Case Western Reserve University, USA
For contributions to the advancement of optical biosensors based on plasmon polaritons and for promoting connections between nanophotonics and life sciences
Giuseppe Strangi describes himself as a dreamer and free-thinker. Born, raised, and educated on Italy's southeastern coast, the region's rich multidisciplinary history has undoubtedly influenced his view of science as a field. His hometown hosted Pythagoras, a mathematician, musician, and philosopher, around 500 BC, and Giuseppe comments that the people from this region today "like to think that we inherited something." Giuseppe's own work stretches over many disciplines, including physics, chemistry, biomedicine, and material sciences, but at the center is optics. His primary focus is to design materials that can mediate light interaction with biological matter, which has applications in oncology for the detection and treatment of cancer.
Giuseppe offers a useful metaphor for how he thinks about multidisciplinary research: the spider web. At the center is the scientific question, and branching from that question are all the possible ways to answer it and all the resources needed to solve it. He encourages his students to consider who is already working on the issue worldwide, what materials are required, and what the first step should be. An essential piece of this puzzle is that there can be no border or limit to what branches from the center of the web. He comments, "We do not create borders between disciplines…there is a language barrier we do recognize, but we can overcome this by keeping the scientific question at the center of the web." This idea of borderless science is continued in his advice for all young researchers. He advises that young scientists spend time in the space between disciplines because it is more fertile. It is important to take ideas from other places and apply them to your own field because this can generate completely new results.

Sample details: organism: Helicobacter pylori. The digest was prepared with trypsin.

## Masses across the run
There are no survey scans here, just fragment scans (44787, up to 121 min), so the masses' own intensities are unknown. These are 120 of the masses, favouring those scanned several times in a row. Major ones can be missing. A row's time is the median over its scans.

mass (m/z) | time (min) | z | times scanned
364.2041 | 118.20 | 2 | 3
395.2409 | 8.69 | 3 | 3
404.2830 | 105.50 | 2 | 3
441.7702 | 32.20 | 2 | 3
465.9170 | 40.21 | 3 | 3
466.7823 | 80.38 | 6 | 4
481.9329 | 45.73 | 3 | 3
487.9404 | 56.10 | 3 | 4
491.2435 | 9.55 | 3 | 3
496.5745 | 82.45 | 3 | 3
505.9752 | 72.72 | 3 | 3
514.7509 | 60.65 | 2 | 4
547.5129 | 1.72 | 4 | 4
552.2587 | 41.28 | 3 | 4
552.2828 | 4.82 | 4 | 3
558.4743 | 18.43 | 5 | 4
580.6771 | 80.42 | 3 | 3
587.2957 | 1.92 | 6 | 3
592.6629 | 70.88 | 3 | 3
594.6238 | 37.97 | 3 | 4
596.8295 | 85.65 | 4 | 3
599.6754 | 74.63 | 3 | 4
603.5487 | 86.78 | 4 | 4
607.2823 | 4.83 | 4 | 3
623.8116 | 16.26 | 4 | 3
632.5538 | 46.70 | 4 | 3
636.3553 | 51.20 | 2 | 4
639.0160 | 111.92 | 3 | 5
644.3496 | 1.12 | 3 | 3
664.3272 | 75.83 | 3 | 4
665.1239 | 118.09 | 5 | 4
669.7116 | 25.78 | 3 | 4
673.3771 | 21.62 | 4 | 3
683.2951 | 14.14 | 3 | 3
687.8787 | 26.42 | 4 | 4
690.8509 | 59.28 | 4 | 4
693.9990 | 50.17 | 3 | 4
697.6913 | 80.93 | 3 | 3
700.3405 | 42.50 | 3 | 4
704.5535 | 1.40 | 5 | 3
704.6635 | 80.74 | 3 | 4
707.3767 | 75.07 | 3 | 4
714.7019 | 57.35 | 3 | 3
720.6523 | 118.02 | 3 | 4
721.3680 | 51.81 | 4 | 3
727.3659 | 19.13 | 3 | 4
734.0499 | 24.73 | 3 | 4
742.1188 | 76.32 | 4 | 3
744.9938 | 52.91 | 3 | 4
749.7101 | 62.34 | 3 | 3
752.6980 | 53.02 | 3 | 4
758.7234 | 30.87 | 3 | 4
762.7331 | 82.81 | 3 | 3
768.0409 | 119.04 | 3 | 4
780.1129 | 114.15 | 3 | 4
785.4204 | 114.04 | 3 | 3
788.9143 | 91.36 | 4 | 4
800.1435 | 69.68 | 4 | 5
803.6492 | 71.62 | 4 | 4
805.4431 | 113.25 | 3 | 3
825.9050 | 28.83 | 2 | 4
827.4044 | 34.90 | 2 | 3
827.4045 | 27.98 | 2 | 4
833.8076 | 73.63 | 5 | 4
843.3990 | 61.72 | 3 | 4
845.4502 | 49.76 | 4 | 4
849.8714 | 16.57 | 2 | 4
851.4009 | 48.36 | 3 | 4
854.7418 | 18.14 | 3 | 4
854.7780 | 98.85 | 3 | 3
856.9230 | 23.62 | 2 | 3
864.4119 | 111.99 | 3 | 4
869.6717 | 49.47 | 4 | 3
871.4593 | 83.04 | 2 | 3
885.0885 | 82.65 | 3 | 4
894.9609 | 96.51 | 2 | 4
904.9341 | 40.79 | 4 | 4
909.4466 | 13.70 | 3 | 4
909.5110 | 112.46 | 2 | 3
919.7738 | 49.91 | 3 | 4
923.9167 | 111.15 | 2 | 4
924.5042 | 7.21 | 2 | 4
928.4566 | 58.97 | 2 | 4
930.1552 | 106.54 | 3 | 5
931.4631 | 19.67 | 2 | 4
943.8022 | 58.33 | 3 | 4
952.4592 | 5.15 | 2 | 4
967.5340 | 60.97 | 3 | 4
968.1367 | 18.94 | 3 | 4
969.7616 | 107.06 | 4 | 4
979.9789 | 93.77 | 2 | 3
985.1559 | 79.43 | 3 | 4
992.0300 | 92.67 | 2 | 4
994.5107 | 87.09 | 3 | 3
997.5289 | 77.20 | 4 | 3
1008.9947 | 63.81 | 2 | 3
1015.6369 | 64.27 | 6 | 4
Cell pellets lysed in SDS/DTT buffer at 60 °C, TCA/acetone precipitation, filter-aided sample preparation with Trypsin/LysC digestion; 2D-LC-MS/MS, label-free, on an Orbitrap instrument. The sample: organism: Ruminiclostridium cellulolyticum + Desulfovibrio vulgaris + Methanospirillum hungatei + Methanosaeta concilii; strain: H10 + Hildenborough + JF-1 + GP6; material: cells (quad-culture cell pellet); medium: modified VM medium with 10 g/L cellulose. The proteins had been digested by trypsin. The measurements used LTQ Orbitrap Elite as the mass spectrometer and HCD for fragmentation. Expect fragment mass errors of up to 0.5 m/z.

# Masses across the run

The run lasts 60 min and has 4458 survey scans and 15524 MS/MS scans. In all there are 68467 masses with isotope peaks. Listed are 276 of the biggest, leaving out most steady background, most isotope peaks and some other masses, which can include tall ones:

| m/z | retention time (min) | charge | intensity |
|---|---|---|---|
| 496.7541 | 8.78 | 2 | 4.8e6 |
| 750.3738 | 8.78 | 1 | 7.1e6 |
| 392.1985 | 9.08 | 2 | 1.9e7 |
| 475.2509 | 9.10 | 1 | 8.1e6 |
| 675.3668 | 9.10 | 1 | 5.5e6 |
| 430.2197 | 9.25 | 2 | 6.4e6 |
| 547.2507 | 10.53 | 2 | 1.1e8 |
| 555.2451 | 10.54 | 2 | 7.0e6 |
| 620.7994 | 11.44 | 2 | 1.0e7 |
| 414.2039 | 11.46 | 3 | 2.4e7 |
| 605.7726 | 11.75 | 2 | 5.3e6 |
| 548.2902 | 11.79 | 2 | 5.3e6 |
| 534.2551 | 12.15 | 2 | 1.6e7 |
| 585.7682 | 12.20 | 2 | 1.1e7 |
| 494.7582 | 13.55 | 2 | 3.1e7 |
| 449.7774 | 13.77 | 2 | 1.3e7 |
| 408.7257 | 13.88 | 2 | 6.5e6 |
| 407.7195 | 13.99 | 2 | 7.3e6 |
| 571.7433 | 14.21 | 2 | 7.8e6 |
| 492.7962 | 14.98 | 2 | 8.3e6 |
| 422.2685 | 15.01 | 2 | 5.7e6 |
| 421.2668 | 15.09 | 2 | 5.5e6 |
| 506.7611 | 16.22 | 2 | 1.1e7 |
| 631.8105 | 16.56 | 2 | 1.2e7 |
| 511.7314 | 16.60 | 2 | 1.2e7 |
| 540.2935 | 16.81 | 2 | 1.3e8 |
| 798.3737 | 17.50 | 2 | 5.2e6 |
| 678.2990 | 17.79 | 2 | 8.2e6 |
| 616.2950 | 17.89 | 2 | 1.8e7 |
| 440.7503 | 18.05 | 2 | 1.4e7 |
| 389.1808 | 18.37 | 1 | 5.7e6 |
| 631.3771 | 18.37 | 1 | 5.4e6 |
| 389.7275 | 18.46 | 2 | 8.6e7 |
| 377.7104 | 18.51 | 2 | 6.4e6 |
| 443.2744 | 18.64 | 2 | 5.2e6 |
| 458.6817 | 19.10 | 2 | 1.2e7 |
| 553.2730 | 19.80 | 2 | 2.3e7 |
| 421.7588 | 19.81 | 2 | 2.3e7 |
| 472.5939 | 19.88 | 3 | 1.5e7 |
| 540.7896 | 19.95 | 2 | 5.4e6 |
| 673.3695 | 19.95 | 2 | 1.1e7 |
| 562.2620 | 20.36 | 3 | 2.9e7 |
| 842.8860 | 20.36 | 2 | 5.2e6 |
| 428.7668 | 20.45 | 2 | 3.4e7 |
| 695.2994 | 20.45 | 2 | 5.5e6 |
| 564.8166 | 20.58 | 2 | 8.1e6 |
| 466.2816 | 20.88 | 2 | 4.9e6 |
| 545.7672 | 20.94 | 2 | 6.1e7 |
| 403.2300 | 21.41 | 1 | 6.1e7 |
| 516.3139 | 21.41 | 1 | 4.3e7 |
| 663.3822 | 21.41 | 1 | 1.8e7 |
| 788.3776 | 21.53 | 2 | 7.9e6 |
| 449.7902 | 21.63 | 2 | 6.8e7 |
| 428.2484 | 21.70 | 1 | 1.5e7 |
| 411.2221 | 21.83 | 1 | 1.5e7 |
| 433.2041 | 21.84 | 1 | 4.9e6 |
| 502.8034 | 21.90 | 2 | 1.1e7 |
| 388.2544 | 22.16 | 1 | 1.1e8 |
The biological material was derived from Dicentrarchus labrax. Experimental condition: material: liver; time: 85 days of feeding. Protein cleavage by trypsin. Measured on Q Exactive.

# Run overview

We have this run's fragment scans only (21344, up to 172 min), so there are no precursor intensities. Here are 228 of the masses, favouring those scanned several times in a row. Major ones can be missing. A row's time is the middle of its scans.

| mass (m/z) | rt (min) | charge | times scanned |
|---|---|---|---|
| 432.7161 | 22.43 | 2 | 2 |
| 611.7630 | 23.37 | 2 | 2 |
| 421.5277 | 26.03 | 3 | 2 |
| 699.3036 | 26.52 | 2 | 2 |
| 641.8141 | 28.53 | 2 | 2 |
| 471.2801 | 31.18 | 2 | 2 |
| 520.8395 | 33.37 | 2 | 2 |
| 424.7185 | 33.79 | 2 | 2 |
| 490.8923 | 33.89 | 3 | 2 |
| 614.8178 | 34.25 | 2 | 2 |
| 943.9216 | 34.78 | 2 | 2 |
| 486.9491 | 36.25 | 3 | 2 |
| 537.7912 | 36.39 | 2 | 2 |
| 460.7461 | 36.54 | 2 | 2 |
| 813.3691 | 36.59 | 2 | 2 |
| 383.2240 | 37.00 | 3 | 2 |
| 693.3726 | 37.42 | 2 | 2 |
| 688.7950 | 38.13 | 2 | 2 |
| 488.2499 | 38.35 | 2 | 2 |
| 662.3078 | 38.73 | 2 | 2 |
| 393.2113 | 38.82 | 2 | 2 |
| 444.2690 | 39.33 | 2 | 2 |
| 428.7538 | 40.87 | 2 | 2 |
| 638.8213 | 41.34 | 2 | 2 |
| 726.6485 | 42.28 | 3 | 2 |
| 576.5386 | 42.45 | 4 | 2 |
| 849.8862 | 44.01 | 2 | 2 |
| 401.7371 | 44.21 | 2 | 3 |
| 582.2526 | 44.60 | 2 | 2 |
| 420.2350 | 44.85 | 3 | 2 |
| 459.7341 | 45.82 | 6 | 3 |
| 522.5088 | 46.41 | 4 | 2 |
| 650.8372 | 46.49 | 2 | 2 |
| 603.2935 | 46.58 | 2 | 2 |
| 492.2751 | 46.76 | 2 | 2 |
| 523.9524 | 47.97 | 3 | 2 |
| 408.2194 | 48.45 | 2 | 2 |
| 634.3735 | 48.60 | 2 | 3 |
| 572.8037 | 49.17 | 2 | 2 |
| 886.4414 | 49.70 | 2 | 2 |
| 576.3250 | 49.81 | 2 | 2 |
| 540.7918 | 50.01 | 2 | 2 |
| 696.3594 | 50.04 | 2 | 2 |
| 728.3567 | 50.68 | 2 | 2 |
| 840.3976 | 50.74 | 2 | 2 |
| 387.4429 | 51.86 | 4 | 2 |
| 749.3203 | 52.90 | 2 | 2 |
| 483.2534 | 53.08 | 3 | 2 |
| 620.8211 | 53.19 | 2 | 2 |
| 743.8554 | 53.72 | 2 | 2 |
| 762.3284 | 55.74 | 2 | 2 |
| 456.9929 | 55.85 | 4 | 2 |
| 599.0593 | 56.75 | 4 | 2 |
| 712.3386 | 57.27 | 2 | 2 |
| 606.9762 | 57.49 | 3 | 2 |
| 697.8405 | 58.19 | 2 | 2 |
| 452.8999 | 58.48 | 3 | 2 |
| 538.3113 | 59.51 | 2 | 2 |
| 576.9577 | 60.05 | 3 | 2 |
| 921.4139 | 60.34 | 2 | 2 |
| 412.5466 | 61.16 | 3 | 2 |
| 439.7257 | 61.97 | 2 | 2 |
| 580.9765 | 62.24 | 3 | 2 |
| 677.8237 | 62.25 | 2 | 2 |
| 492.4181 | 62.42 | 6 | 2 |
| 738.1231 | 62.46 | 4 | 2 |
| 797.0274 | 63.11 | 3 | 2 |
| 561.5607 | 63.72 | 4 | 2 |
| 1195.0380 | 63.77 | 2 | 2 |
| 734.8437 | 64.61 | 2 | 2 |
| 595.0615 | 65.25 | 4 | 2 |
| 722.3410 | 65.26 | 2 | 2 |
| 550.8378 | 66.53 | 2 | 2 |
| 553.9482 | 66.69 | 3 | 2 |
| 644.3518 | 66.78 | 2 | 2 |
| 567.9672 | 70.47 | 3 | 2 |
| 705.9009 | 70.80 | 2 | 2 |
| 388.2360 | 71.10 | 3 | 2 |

As a mentor, he aims to show his students the wealth of available opportunities. "I don't show them how difficult it is…they will discover that on their own." Giuseppe aims to pass on an excitement for the process and the ability to have space and time to think freely. His mentoring style is clearly derived from what his own mentors showed him during his schooling. They were enthusiastic about the field and encouraged Giuseppe to see the bigger picture. He comments that his short interaction with Nobel Prize winner Pierre-Gilles de Gennes was particularly influential. "He had shown to me how to seek for new promising research paths and the importance of looking for minute details by maintaining clear the big picture of the scientific question”.
His excitement for the field of optics and photonics is apparent, and his thoughts on the current state of research are inspirational. He conjures the image of a funnel. Research for the last half of a century has been limited to the narrow tube-like portion of the funnel, but now, with recent technological advancements, we have entered into a vast new territory. He comments, "I see no limit…I see only a huge and intense light."
Photo Credit: Giuseppe Strangi
Profile written by Samantha Hornback